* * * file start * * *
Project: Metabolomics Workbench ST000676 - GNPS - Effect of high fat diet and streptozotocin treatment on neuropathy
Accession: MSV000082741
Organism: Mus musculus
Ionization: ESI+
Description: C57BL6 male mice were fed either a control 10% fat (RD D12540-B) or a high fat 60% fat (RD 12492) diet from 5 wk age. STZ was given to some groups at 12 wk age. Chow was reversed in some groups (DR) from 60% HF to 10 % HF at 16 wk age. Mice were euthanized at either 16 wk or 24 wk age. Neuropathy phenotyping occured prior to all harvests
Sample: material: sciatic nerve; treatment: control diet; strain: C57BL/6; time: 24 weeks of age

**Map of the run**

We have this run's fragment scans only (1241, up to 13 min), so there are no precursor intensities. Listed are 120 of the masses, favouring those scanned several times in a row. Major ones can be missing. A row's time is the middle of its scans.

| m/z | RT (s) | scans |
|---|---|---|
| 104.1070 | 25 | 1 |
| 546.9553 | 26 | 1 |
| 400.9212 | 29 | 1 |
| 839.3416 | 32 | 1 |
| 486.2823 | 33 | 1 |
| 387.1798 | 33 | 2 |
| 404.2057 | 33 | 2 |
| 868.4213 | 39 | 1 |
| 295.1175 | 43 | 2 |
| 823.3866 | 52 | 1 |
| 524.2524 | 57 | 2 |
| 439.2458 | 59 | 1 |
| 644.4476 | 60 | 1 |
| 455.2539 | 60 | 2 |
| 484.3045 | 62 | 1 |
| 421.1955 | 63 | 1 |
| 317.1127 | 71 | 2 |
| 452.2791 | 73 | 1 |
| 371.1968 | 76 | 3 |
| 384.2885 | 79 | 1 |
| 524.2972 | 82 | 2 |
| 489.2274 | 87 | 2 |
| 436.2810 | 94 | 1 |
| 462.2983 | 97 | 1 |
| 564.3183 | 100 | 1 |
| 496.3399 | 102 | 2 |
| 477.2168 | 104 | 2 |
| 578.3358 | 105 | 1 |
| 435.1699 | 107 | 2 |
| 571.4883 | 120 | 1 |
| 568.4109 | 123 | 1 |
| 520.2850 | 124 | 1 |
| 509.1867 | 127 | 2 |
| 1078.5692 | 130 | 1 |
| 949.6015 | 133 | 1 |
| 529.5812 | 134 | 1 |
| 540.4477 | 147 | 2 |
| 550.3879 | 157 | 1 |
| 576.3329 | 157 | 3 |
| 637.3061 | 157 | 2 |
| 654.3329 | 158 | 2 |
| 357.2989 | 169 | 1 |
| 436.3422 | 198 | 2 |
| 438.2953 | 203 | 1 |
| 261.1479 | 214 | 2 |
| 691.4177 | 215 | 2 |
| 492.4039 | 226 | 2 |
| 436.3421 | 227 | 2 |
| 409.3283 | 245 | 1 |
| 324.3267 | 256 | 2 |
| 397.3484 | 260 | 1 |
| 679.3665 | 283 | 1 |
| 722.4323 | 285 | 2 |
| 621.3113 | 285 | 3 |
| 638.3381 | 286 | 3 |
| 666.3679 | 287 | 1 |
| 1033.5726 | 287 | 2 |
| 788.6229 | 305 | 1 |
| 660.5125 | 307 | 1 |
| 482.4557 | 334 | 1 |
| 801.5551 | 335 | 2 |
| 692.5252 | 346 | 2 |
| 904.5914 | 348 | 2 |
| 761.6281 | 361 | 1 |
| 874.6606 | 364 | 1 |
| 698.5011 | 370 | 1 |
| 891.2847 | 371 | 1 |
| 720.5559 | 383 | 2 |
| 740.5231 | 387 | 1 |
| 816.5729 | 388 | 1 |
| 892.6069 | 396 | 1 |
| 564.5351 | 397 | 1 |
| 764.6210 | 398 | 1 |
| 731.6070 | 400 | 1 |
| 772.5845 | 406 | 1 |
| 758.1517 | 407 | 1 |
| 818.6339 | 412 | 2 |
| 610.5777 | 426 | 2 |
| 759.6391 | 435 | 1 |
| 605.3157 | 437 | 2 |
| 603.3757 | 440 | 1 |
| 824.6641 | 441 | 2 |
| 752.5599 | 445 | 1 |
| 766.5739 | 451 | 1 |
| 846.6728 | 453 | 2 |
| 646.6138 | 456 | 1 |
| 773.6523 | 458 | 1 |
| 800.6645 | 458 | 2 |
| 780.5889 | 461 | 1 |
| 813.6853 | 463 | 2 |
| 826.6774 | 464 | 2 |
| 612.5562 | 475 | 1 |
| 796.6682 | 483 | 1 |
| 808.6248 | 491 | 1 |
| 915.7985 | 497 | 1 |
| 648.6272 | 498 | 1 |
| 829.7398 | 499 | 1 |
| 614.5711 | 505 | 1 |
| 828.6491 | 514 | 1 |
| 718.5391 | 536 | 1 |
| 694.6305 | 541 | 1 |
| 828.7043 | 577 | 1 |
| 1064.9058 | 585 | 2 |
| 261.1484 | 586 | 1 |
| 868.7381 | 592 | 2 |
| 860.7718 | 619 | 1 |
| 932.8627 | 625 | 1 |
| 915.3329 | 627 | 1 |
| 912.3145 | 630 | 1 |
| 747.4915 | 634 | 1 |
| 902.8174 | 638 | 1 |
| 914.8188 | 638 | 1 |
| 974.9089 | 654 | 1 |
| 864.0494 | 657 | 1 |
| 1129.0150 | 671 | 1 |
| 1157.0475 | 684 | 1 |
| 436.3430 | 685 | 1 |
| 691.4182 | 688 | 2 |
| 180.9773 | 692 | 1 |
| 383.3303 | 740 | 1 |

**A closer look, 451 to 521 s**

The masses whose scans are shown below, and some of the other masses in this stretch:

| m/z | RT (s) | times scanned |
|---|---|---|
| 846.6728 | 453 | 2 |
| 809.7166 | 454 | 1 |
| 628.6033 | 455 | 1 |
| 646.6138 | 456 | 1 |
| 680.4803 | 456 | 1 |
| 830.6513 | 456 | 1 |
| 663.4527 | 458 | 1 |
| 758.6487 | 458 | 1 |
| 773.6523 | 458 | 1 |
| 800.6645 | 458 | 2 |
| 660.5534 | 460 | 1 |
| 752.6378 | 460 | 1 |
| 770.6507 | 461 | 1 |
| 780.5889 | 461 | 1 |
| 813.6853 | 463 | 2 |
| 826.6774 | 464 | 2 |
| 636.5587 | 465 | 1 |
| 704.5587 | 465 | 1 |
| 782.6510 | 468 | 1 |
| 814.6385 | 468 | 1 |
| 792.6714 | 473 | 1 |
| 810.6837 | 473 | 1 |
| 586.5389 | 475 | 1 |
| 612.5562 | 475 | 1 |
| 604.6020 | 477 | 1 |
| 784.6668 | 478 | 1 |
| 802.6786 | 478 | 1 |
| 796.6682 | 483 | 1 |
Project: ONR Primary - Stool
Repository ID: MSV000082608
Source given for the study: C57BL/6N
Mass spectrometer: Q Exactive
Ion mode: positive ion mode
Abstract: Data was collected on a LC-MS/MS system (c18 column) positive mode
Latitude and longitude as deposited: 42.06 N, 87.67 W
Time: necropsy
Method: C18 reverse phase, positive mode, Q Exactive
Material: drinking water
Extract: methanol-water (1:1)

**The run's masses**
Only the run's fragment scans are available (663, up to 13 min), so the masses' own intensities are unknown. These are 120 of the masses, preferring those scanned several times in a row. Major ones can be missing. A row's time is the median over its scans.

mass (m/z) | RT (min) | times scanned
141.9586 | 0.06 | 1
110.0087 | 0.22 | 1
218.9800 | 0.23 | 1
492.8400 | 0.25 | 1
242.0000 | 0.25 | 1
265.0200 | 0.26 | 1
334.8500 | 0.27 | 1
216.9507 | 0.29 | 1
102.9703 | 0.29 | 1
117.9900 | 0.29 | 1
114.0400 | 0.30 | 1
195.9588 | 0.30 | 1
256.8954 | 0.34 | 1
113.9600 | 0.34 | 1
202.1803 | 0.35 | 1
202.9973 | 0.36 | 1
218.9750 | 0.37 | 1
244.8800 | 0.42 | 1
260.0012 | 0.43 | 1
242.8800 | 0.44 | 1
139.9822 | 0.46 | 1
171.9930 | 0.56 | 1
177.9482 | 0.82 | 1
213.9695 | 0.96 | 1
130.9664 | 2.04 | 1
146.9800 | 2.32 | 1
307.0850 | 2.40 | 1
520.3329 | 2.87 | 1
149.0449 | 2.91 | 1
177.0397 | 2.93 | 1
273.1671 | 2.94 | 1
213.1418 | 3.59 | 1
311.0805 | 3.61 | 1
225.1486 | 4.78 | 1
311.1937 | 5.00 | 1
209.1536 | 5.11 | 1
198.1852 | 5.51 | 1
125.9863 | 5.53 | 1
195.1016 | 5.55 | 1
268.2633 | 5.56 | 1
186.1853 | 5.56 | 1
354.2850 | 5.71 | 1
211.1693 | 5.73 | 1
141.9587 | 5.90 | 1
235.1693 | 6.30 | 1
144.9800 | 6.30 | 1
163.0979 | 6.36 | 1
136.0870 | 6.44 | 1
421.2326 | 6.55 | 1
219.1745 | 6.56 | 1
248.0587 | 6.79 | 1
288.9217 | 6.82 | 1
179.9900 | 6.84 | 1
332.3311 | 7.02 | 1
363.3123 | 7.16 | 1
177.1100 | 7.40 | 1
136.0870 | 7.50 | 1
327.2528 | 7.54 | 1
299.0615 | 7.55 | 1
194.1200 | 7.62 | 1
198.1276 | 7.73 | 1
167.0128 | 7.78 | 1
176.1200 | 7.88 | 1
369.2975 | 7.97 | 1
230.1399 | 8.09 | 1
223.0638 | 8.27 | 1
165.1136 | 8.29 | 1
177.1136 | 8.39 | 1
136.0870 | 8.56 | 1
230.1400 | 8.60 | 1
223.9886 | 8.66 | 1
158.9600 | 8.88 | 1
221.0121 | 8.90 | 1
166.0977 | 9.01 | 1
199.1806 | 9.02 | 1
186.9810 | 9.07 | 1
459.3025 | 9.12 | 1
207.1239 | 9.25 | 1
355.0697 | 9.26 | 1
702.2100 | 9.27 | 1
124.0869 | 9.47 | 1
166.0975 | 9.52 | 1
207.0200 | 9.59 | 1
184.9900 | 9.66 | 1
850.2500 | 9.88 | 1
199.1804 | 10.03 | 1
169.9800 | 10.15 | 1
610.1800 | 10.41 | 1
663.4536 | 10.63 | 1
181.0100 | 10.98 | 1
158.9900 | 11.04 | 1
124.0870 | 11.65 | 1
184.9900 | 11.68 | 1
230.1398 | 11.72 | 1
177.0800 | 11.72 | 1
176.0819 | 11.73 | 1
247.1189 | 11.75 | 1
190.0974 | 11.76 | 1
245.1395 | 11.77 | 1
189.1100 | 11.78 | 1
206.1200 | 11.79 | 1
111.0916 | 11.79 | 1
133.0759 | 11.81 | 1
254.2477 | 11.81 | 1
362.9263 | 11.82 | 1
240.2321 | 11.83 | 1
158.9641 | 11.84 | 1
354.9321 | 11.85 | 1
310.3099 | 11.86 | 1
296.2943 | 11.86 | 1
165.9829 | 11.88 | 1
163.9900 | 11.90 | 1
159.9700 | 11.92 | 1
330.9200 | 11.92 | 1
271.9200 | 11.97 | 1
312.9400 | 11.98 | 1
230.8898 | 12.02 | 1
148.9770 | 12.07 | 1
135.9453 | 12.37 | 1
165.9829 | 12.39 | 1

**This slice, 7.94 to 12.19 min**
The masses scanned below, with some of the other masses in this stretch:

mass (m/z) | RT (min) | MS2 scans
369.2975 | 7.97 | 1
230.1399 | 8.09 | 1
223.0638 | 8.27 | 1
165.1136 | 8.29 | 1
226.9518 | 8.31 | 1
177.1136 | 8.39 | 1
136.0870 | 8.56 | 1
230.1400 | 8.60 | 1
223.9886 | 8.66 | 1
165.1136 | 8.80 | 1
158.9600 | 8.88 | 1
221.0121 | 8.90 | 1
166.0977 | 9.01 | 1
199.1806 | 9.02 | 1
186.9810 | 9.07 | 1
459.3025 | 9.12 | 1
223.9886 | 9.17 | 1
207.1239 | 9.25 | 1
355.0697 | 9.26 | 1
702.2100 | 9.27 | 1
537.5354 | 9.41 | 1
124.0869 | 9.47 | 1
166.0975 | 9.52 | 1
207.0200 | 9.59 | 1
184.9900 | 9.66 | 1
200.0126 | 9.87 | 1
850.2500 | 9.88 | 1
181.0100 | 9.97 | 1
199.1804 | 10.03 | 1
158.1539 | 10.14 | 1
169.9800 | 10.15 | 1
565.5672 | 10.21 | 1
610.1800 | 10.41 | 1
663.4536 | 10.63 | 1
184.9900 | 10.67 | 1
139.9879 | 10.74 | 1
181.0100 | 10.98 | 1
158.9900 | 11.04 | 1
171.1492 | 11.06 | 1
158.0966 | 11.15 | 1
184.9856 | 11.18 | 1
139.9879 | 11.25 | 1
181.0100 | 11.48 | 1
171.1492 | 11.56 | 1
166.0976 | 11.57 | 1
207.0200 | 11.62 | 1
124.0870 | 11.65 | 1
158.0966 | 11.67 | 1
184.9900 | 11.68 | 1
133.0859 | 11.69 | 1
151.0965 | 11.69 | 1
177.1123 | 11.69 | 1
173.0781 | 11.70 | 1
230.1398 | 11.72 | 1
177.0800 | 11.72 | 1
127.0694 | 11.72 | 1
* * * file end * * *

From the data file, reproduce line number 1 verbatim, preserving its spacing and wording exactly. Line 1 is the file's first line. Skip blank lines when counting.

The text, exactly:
Project: Metabolomics Workbench ST000676 - GNPS - Effect of high fat diet and streptozotocin treatment on neuropathy